Polycystic ovarian syndrome, or PCOS, is an incorrectly named and poorly misunderstood disorder that affects about 10 million women world-wide. Although not much is known about it and its causes, it’s important to know about it and what to expect if your gynecologist suspects you’re living with it. Although it can primarily affect your quality of life, it can affect many other areas of your health like fertility and emotional health. Here’s what to know about this syndrome and your treatment options with your gynecologist.
PCOS is a defect in the production of ovulatory hormones in women. It does not inherently mean that you have cysts on your ovaries if you have PCOS. Rather, it means that not enough of certain hormones are being produced to contribute to ovulation (where an egg is emitted from the ovaries with the intent of fertilization).
Specifically, it means that an over-secretion of Luteinizing Hormone (LH) is happening, resulting in excess testosterone. Excess testosterone means that Follicle Stimulating Hormone (FSH) can’t effectively convert the testosterone to estrogens, which play an important role in ovulation.
Although PCOS is caused by excess androgens, or male hormones, it’s not known what causes this excess in certain women. Many experts think genetics plays a role in the presence of PCOS, as well as insulin resistance. For this reason, it’s important to speak with the women in your family if you’re experiencing symptoms. However, there is still much study being performed on possible contributing factors like environment, certain medications, and lifestyle.
Some symptoms that can be cause for an appointment with your gynecologist are:
- Hirsutism (hair grown in unsuspected areas)
- Difficult acne
- Menstrual abnormality (rare menses, too frequent menses)
- Weight gain
- Fatigue or sleep problems
- Hair thinning
- Mood changes
It can be helpful to keep track of these symptoms and discuss their frequency and severity with your gynecologist if you suspect something is wrong. PCOS primarily affects women during childbearing age, commonly in your 20s or 30s. However, PCOS can happen at any age after puberty is complete.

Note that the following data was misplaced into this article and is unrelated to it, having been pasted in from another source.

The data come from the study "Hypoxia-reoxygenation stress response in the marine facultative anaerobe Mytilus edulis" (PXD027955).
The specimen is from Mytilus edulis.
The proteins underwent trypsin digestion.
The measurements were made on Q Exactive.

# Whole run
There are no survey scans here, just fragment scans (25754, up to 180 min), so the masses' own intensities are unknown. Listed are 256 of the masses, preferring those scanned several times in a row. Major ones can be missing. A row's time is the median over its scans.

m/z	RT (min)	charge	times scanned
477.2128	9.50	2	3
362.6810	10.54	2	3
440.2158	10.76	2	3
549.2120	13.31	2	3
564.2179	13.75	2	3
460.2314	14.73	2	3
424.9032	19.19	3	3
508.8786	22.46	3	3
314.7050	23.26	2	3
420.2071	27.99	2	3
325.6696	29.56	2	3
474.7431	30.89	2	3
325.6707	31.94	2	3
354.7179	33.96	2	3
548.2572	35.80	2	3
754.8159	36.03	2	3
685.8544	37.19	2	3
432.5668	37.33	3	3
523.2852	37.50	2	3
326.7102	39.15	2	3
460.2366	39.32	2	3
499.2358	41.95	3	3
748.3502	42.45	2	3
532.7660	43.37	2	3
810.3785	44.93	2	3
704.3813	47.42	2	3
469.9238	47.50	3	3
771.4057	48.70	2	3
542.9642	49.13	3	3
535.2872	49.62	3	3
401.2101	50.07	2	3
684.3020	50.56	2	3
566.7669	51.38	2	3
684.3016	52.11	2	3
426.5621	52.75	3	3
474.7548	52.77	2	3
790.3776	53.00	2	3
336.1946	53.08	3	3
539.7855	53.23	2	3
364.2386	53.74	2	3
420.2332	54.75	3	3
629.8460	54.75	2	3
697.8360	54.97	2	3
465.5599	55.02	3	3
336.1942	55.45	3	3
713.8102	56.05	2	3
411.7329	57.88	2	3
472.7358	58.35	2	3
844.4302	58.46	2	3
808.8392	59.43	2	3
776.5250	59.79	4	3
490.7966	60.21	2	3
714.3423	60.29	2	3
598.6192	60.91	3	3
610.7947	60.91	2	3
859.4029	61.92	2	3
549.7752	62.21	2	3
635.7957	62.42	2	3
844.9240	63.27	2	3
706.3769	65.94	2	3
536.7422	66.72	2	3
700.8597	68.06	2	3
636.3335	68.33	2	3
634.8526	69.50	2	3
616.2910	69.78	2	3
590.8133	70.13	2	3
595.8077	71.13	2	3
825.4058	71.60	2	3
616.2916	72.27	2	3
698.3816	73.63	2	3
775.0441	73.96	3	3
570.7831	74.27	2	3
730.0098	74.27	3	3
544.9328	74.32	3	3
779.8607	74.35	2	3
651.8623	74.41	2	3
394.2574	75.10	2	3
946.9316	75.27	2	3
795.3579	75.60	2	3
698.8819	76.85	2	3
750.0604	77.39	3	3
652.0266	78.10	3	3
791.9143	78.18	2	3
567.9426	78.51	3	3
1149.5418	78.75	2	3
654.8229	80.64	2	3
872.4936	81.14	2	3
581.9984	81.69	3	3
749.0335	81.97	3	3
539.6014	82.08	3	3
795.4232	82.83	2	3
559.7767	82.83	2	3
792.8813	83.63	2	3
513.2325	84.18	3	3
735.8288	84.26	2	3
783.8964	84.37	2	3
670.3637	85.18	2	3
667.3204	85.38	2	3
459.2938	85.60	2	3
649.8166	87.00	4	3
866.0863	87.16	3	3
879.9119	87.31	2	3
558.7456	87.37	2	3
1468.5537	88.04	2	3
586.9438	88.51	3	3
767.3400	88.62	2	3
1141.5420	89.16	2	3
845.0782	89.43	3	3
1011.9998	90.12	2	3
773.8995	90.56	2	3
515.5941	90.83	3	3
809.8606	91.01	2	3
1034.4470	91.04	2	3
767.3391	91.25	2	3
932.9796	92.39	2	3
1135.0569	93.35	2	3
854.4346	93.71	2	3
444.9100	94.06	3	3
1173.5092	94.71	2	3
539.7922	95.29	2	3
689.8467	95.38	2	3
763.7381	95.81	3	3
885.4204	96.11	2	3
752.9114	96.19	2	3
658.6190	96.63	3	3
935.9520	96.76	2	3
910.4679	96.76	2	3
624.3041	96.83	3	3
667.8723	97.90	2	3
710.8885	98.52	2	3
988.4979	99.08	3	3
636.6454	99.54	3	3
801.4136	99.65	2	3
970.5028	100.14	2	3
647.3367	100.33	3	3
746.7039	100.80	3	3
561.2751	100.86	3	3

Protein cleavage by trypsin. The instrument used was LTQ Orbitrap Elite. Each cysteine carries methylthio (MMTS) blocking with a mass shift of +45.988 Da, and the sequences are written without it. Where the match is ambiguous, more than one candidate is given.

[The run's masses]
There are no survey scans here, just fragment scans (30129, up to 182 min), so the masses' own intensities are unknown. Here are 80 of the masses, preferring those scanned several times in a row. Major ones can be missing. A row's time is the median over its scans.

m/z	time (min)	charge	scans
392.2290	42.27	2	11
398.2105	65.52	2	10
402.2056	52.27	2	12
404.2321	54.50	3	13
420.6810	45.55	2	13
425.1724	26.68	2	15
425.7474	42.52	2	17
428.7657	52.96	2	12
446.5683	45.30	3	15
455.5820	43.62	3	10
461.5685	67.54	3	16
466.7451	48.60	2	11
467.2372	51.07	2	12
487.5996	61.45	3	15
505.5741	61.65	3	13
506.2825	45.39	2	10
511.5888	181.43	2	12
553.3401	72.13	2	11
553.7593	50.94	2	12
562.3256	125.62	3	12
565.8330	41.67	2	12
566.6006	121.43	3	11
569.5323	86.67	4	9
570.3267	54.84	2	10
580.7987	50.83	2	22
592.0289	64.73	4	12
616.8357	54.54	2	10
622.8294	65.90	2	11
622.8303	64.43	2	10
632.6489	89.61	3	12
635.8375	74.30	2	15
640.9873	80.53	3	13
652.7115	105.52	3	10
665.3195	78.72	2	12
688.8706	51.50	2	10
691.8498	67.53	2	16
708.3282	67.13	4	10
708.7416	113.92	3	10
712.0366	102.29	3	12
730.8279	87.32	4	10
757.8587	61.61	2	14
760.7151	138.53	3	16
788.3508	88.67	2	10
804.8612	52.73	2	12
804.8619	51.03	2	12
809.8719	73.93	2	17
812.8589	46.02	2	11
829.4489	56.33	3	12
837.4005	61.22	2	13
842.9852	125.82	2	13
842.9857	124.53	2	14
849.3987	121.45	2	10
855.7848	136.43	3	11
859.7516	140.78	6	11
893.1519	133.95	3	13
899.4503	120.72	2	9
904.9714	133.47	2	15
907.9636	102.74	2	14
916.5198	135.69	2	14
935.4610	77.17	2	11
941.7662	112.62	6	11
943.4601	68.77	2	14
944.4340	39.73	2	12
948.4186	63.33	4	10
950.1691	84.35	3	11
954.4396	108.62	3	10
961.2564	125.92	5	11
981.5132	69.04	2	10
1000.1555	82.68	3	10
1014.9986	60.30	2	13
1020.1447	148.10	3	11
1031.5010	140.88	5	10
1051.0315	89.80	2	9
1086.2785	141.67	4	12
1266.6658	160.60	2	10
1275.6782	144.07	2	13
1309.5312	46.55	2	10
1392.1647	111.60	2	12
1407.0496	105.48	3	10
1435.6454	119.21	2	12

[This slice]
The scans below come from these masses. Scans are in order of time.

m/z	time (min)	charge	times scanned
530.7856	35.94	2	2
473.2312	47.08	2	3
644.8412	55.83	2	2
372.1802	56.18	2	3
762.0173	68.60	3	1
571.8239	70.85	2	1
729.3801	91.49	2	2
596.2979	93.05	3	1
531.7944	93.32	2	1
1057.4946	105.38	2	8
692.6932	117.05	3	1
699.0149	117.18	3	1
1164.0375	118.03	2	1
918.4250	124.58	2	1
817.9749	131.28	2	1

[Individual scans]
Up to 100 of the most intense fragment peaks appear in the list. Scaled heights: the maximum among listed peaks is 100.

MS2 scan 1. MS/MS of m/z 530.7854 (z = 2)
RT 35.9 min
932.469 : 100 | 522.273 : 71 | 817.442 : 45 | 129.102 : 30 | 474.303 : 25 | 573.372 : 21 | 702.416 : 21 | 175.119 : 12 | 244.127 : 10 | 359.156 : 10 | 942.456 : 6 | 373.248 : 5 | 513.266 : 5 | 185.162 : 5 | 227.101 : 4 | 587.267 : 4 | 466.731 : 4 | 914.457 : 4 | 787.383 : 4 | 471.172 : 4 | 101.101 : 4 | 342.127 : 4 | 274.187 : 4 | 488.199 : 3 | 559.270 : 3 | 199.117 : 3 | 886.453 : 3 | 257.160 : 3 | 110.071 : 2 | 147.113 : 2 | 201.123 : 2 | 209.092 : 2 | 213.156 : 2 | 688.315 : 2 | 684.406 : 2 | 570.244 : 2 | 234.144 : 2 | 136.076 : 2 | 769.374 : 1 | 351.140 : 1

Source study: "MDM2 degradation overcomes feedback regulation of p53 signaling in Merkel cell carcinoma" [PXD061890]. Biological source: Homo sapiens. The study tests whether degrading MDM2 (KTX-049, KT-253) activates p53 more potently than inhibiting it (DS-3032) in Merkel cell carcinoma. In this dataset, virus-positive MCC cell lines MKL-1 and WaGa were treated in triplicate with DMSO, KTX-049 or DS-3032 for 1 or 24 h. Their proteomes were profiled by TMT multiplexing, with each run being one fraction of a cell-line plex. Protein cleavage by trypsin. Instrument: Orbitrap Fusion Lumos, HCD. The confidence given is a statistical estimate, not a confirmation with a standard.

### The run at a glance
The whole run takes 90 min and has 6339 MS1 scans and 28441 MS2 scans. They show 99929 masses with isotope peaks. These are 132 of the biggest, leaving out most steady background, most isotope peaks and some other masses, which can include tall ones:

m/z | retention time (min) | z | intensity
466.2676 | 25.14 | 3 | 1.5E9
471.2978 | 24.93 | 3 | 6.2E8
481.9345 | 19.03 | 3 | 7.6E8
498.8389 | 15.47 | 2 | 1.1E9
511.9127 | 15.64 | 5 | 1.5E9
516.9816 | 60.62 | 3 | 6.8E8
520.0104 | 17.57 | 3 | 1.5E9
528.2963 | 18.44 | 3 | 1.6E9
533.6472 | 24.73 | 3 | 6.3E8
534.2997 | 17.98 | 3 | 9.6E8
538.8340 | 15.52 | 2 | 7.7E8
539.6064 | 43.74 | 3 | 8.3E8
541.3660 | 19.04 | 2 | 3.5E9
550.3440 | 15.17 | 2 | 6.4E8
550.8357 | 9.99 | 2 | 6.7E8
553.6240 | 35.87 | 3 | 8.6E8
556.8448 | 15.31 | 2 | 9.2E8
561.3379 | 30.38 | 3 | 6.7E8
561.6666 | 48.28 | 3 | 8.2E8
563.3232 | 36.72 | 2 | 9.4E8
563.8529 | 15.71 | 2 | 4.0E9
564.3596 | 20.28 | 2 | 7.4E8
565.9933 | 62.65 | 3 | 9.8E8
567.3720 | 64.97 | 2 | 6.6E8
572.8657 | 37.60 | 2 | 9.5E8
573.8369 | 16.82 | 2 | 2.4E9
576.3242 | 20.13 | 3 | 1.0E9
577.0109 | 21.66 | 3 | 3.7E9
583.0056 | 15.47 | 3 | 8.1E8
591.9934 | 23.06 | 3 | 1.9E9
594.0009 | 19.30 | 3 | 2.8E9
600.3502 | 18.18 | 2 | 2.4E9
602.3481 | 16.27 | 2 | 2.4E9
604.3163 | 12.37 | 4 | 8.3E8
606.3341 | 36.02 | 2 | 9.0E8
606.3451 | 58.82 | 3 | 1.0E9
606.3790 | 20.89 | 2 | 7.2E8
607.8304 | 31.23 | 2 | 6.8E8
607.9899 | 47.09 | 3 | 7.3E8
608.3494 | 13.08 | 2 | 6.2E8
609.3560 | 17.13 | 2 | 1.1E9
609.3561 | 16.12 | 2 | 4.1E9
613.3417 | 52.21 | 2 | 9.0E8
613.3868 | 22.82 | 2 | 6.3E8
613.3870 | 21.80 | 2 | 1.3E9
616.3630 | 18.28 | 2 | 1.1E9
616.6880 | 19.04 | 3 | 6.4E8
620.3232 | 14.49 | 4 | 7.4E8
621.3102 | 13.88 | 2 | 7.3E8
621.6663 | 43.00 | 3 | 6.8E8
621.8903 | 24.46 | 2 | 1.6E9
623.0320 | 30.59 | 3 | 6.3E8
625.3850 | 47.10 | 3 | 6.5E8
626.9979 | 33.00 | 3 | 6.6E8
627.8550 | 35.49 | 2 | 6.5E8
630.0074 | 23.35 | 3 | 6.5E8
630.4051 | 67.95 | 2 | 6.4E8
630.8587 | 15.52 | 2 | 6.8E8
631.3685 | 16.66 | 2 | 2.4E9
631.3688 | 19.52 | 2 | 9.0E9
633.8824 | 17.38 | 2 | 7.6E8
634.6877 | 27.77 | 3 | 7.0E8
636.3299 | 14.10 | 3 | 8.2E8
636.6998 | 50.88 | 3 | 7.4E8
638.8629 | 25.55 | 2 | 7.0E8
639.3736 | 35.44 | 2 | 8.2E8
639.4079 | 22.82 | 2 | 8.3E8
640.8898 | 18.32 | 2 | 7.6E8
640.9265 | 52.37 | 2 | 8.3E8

It’s important to remember that ultrasounds shouldn’t be relied on when diagnosing PCOS— after all, ovarian cysts are more so a result of PCOS rather than the cause of it. Rather, your gynecologist can perform a blood test to check for conditions that present similarly to PCOS. Then, your gynecologist can recommend your best treatment options. Often, hormonal birth control can effectively help to regulate your menstrual and hormonal cycles. However, there are many other medications that can help regulate your body’s hormone production, and your gynecologist can recommend the right one. Since general health, fertility, and contraception are all affected by PCOS, the diagnosis and treatment are essential.
PCOS can be difficult to live with and difficult to diagnose, so it’s important to partner with a knowledgeable gynecologist who can assess your symptoms and recommend the right steps. To meet with our expert team, contact our New York City office by calling or filling out our online form.
Maternal Fetal Medicine blogs are intended for educational purposes only and do not replace certified professional care. Medical conditions vary and change frequently. Please ask your doctor any questions you may have regarding your condition to receive a proper diagnosis or risk analysis. Thank you!